He continued, "My opinion about the wisdom of the creation of a Jewish state has never been expressed in any form without a strong statement of support for Israel's right to exist, and my ardent wish that it continue to do so, something Mr. Wiesenfeld conveniently left out of his remarks."



But, Kushner added, "I believe that the historical record shows, incontrovertibly, that the forced removal of Palestinians from their homes as part of the creation of the state of Israel was ethnic cleansing, a conclusion I reached mainly by reading the work of Benny Morris, an acclaimed and conservative Israeli historian whose political opinions are much more in accord with Mr. Wiesenfeld's than with mine; Mr. Morris differs from Mr. Wiesenfeld in bringing to his examination of history a scholar's rigor, integrity, seriousness of purpose and commitment to telling the truth."



(Kushner's entire letter is worth reading. You can see it at: http://www.thenation.com/sites/default/files/user/20/54643560-Letter-to-CUNY-Trustees-05-04-11.pdf. Jeffrey Wiesenfeld's statement to the CUNY trustees can be found at: http://cityroom.blogs.nytimes.com/2011/05/06/transcript-of-cuny-trustees-speech-on-kushner-award.)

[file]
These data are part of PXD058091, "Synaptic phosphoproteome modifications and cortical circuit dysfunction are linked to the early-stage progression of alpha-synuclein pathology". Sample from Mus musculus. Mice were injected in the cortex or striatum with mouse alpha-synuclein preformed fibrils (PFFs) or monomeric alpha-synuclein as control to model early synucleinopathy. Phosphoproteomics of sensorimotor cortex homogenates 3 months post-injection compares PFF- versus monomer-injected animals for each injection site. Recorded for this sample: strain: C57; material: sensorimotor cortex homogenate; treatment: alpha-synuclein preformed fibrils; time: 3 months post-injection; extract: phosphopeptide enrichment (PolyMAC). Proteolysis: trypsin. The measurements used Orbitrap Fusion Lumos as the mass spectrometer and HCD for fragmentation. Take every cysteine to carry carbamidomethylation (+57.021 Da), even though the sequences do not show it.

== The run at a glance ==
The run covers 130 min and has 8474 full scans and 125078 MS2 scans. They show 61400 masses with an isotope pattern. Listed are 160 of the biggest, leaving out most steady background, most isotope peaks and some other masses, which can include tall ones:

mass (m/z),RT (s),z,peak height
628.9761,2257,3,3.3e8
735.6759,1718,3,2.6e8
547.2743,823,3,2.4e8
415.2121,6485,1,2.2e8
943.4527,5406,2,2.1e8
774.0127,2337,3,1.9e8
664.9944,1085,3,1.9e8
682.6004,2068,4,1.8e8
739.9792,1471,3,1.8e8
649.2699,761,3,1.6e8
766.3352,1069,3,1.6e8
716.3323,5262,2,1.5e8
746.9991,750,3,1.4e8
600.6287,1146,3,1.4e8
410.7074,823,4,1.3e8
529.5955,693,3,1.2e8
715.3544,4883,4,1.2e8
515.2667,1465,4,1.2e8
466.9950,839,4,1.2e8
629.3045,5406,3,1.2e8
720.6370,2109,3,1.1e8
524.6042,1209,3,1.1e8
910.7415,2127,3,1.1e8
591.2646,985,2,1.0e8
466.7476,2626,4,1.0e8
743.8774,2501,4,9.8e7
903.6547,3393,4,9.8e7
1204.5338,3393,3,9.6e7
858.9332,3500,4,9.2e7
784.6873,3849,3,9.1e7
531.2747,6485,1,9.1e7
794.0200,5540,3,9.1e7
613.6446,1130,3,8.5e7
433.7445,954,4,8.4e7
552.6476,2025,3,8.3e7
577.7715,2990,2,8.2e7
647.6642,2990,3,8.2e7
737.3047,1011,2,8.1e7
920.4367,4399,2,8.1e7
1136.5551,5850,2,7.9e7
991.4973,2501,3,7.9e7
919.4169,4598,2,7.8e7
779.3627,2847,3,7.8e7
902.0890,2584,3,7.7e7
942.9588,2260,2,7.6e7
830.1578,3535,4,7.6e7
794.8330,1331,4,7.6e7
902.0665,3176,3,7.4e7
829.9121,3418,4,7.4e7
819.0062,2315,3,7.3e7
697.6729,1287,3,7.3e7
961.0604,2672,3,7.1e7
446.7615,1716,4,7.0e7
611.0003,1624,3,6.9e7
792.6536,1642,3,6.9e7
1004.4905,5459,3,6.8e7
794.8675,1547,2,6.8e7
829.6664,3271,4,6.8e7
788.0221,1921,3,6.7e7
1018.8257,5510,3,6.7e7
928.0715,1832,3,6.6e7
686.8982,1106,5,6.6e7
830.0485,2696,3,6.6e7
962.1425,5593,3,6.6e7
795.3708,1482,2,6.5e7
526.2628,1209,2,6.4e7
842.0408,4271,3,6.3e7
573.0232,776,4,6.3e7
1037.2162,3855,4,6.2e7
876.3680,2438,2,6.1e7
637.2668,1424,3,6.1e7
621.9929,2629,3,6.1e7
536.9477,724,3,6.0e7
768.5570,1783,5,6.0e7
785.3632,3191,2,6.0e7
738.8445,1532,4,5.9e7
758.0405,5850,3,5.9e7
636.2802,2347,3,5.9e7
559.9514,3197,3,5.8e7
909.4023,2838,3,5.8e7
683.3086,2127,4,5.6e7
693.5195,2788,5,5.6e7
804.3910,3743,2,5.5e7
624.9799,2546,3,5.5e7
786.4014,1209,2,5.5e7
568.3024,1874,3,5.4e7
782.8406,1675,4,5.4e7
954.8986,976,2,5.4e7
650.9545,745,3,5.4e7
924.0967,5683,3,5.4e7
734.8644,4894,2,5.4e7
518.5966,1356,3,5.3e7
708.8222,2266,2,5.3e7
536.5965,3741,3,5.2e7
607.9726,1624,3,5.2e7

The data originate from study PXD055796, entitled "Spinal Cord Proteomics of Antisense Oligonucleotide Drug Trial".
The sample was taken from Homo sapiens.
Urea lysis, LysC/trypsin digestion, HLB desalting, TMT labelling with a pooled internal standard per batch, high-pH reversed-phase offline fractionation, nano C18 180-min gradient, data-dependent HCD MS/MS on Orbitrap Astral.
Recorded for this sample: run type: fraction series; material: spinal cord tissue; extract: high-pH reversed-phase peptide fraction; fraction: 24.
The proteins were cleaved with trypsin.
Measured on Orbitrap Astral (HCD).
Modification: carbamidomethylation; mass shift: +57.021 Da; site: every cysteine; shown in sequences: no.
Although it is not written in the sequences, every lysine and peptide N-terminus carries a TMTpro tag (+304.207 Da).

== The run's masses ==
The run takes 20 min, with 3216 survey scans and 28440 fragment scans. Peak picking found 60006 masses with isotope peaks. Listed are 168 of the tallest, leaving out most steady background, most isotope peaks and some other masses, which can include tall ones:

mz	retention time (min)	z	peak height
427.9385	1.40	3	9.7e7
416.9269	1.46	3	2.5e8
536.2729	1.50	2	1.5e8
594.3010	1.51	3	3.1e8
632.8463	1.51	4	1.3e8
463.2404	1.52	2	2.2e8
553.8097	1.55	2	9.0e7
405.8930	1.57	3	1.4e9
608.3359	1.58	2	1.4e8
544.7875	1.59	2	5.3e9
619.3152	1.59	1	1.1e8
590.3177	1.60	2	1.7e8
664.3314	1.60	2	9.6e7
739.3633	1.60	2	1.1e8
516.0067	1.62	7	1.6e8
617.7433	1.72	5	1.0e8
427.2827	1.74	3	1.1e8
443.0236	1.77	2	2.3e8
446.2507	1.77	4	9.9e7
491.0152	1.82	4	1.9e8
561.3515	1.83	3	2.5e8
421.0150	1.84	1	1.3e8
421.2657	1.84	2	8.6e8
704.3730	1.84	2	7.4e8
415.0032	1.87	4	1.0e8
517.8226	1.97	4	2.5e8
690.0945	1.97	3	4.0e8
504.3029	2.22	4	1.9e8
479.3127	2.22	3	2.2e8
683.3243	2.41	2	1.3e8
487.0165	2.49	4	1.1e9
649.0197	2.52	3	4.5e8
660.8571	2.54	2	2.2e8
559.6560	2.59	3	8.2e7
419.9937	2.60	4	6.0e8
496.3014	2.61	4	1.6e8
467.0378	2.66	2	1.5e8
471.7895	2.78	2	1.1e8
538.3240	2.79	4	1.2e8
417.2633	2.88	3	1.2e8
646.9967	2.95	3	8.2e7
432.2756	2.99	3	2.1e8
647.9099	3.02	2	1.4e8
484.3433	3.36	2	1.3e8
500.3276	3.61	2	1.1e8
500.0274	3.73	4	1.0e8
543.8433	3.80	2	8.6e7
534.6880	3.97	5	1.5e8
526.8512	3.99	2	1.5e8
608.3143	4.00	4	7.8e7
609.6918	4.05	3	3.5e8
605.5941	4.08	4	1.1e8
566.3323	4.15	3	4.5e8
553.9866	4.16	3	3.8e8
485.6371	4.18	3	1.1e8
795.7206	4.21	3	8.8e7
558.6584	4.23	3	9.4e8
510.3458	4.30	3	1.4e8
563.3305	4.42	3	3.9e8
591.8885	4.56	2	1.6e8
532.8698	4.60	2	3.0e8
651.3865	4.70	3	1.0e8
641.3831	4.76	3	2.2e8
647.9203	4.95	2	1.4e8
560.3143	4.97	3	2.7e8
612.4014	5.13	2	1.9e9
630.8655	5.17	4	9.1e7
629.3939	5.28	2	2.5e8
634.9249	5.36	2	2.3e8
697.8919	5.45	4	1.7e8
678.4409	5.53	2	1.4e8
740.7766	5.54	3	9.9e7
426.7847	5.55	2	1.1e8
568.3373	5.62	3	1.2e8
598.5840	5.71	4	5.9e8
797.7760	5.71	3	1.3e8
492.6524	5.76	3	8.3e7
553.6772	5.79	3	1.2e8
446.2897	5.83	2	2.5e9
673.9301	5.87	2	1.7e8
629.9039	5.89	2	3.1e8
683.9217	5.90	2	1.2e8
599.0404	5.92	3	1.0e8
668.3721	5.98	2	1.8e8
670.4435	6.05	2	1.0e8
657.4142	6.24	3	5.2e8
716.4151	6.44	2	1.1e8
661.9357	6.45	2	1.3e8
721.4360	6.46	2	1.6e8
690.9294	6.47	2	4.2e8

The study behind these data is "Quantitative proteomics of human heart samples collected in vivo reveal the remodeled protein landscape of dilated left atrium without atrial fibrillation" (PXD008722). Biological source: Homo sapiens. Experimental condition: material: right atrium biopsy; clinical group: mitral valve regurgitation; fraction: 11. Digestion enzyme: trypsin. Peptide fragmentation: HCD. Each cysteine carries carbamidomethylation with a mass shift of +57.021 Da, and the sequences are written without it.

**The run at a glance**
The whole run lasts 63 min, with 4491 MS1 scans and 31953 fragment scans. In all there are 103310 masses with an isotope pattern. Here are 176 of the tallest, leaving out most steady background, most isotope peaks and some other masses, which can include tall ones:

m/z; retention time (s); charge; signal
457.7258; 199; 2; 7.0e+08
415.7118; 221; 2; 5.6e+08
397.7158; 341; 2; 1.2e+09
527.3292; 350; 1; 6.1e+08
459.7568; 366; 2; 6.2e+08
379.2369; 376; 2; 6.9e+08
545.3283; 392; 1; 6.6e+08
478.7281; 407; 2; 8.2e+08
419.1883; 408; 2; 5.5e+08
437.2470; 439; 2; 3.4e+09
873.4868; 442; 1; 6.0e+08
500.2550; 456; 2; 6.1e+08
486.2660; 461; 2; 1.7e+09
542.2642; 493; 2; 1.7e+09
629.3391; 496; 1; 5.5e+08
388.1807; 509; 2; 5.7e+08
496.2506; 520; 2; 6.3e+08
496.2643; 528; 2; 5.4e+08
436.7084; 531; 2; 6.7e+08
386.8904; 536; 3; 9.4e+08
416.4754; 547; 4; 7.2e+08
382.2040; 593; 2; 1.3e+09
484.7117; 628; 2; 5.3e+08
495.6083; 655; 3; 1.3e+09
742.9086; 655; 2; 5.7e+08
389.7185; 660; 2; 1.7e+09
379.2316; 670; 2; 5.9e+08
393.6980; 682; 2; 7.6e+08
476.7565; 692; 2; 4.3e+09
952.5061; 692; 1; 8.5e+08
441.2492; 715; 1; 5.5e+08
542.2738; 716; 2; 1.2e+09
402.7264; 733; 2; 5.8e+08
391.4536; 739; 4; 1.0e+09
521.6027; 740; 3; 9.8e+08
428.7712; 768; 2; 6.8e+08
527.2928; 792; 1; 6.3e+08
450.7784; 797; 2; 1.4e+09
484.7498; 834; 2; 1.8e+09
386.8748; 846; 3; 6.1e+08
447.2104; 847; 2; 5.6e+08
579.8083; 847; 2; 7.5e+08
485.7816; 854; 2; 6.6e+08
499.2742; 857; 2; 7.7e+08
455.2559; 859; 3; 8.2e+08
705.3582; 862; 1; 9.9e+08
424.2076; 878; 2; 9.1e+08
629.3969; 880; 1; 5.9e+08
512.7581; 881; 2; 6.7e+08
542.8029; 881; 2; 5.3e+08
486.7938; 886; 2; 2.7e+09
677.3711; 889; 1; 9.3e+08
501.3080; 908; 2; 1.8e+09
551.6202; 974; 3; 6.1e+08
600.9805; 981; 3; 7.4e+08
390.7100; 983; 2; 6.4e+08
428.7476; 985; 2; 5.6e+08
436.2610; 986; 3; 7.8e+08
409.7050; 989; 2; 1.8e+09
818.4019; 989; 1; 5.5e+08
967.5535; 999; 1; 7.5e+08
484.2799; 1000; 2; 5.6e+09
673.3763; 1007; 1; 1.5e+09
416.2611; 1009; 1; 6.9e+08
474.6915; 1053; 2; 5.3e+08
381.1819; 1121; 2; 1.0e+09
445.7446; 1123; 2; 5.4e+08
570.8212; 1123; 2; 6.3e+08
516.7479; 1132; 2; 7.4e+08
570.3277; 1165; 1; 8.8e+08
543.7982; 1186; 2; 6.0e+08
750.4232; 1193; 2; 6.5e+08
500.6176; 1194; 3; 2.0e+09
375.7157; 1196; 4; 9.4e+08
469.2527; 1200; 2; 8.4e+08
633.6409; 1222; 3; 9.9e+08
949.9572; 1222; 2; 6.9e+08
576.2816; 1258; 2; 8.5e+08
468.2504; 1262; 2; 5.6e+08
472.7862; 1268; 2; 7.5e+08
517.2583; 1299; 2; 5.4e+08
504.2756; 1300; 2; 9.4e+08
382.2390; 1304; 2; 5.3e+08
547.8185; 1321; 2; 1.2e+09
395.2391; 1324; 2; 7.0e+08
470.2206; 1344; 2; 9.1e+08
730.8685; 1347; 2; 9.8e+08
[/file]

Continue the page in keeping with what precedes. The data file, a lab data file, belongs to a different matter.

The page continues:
To put it mildly, Tony Kushner has a lot on his mind and he expresses it at length in his work, often brilliantly. His new play at New York's Public Theater is a rowdy, rambling, funny and heartbreaking tale that tackles nothing less than a dissection of the intellectual history of the last century; a deft analysis of the left, organized labor and sexual politics -- told through the story of a dysfunctional family in a Brooklyn brownstone whose patriarch is contemplating suicide. Whew.



The Intelligent Homosexual's Guide to Capitalism and Socialism with a Key to the Scriptures
(or iHo, as Kushner has dubbed it) is a nod to George Bernard Shaw's "The Intelligent Woman's Guide to Socialism and Capitalism" and the writings of Christian Science founder Mary Baker Eddy. Both are referenced in the almost four-hour piece, as are Marx, Lenin, Stalin, Garibaldi, Chekhov, Angela Davis, Pete Seeger, New York's nearly forgotten, socialist Congressman Vito Marcantonio... and Yoda.



This is a play filled with ideas and insights, fiercely entertaining and beautifully acted, its dialogue sometimes so fast-paced and overlapping, a Robert Altman movie seems dozy by comparison. As John Lahr wrote in his New Yorker review, "Out of this bubbling mélange comes an unexpectedly powerful and bittersweet taste of our post-imperial moment; the fractious household can be read as a metaphor for America, its characters perilously poised between remembering and forgetting, between community and atomization."